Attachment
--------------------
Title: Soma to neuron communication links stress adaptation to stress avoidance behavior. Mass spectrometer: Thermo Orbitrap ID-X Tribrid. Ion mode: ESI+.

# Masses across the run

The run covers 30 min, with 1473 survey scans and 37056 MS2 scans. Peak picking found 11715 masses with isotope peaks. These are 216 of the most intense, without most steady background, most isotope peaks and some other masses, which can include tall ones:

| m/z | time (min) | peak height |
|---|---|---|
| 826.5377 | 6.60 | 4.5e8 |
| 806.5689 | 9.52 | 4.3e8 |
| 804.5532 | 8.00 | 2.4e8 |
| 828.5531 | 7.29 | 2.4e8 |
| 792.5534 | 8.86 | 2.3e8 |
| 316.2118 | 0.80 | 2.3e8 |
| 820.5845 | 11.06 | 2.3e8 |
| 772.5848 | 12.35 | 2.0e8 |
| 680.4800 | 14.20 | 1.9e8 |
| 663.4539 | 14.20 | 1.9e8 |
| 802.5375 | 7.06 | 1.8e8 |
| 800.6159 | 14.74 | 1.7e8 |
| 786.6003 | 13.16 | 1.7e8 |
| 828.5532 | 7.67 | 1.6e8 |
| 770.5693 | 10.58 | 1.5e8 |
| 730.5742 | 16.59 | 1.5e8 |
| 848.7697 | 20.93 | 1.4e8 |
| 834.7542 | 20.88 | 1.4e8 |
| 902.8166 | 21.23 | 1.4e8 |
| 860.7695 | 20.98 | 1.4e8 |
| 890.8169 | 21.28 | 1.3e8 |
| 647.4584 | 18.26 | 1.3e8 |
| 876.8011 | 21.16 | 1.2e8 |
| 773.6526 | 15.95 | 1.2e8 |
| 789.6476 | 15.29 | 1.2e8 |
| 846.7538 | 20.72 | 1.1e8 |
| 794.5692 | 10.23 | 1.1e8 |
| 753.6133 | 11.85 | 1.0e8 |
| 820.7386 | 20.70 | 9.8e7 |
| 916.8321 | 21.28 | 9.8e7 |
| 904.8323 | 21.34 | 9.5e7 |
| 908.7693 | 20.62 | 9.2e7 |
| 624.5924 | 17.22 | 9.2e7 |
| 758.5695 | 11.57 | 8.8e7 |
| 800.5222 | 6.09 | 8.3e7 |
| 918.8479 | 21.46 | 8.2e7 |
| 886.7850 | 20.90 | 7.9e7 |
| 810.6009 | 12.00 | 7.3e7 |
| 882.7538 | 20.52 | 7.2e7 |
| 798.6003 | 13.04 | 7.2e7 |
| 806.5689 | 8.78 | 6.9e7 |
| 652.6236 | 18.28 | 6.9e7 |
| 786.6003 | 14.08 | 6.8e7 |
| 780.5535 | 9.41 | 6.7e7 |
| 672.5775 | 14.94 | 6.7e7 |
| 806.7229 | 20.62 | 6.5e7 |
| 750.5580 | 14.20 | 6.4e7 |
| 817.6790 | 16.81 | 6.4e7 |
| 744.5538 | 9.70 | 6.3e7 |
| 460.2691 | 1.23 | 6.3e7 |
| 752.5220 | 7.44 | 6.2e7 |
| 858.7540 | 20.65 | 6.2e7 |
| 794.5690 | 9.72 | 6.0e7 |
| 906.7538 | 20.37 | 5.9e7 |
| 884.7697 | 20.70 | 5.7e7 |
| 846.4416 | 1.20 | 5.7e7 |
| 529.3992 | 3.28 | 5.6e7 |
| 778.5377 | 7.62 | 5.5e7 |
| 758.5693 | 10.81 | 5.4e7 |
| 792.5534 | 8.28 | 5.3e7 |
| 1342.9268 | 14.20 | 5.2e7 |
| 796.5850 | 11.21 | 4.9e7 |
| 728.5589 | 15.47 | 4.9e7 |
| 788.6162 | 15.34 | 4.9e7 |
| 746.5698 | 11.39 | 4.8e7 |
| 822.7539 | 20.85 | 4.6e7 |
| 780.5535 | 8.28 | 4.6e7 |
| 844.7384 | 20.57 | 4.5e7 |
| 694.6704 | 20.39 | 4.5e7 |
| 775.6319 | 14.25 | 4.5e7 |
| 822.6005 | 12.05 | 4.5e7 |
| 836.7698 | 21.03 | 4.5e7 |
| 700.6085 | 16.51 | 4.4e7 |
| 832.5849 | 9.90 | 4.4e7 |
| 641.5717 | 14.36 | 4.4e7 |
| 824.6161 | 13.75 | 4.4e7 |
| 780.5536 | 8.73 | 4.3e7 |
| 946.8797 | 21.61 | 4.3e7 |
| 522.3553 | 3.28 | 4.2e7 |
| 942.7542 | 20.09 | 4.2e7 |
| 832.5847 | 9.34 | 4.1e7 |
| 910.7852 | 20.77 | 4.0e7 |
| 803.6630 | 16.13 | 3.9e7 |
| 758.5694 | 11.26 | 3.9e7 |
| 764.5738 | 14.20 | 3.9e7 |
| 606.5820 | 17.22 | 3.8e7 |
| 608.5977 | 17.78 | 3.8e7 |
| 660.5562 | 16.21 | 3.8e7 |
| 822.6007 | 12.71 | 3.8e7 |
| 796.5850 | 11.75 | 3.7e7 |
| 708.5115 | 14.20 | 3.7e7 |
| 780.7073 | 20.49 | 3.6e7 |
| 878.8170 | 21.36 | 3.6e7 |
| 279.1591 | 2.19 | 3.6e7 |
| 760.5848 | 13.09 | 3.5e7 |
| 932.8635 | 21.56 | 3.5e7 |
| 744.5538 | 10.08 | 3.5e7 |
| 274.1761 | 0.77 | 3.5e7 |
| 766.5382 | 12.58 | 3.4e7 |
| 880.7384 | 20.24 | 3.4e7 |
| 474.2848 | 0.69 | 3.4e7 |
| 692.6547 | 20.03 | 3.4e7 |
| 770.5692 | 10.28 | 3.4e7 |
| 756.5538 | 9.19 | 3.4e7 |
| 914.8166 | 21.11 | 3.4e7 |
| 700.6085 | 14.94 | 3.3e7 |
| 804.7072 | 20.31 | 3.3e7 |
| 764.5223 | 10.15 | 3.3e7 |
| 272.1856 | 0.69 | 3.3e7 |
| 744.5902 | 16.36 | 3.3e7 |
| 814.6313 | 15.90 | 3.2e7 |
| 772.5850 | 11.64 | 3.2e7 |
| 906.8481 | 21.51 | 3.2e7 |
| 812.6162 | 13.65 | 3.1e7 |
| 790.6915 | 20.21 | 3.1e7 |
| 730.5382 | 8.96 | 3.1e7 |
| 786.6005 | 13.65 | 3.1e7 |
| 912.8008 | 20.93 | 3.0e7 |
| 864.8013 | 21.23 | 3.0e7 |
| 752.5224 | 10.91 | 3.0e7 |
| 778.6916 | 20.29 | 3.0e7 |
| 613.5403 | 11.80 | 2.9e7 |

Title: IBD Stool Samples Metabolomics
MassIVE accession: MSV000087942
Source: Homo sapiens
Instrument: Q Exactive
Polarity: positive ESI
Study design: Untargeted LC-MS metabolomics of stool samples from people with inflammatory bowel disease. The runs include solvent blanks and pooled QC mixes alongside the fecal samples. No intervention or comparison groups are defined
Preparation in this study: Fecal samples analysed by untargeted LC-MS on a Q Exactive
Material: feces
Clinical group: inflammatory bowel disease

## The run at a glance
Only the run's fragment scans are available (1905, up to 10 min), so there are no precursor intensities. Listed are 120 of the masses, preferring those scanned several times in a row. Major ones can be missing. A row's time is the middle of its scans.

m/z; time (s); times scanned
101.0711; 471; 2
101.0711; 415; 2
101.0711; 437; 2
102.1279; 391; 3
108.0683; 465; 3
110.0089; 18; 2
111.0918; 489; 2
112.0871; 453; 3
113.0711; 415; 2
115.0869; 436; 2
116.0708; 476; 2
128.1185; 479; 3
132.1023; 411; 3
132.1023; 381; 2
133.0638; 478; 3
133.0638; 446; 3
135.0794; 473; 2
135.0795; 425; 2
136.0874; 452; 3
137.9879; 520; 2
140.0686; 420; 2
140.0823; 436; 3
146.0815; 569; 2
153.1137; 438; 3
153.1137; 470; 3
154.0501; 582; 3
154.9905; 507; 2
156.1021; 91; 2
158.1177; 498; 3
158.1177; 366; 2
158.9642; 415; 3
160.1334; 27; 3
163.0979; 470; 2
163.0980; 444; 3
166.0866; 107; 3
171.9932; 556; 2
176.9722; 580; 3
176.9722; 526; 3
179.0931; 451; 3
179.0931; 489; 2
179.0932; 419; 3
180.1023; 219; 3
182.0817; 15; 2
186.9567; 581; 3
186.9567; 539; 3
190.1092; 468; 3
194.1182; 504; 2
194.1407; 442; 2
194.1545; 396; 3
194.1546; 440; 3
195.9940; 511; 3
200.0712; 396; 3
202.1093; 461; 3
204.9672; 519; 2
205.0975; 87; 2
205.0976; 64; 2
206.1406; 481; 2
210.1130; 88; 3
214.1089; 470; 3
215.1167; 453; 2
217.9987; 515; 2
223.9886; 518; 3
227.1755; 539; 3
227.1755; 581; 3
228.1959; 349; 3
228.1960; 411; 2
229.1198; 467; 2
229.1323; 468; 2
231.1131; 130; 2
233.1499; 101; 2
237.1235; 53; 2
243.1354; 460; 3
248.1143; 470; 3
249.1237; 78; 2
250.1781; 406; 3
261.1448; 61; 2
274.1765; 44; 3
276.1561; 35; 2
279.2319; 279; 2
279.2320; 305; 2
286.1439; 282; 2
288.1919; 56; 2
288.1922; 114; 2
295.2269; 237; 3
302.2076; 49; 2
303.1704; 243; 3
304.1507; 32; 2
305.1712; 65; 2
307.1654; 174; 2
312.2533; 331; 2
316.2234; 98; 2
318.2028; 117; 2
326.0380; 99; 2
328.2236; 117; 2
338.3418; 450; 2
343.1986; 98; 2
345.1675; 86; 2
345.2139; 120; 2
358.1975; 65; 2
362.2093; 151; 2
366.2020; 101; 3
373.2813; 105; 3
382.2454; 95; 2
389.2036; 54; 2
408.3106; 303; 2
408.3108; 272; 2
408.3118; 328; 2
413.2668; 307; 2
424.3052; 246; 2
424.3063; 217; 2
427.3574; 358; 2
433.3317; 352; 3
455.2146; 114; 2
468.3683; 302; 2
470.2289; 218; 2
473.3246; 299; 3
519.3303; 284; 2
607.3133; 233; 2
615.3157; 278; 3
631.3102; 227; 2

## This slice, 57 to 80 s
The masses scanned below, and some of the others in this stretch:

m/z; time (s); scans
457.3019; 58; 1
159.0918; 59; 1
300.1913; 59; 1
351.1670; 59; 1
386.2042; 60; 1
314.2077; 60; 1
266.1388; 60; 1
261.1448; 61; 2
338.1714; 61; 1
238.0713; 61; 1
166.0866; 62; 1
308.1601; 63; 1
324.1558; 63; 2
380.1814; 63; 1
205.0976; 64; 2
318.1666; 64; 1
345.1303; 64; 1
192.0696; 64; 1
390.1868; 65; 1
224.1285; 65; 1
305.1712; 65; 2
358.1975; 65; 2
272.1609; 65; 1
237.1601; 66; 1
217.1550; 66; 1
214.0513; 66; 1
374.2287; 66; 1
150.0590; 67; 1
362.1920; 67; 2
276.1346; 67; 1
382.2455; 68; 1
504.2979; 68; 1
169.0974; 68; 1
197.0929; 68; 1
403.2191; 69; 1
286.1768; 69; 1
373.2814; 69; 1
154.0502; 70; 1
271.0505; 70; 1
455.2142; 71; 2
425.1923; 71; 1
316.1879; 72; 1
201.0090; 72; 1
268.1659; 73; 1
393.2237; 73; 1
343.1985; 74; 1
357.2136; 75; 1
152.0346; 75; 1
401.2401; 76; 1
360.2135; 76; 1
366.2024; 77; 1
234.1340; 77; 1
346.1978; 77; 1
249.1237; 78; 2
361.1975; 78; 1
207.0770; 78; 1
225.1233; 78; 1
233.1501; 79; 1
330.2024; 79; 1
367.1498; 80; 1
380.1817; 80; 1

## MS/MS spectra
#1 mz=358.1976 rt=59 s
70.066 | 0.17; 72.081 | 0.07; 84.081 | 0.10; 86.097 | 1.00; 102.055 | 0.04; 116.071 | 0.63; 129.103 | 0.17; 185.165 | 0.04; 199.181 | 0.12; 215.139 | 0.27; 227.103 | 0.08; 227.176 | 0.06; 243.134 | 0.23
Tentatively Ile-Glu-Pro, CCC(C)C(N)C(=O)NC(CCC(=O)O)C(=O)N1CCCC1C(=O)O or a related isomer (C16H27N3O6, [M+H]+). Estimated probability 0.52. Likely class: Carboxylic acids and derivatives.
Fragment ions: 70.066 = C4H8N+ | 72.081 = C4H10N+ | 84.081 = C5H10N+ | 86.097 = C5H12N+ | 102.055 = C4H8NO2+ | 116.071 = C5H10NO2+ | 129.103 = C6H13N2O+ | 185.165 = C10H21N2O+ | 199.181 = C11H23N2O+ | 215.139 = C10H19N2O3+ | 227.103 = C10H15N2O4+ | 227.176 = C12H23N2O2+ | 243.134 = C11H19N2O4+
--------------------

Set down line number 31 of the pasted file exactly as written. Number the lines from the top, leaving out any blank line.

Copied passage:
| 846.7538 | 20.72 | 1.1e8 |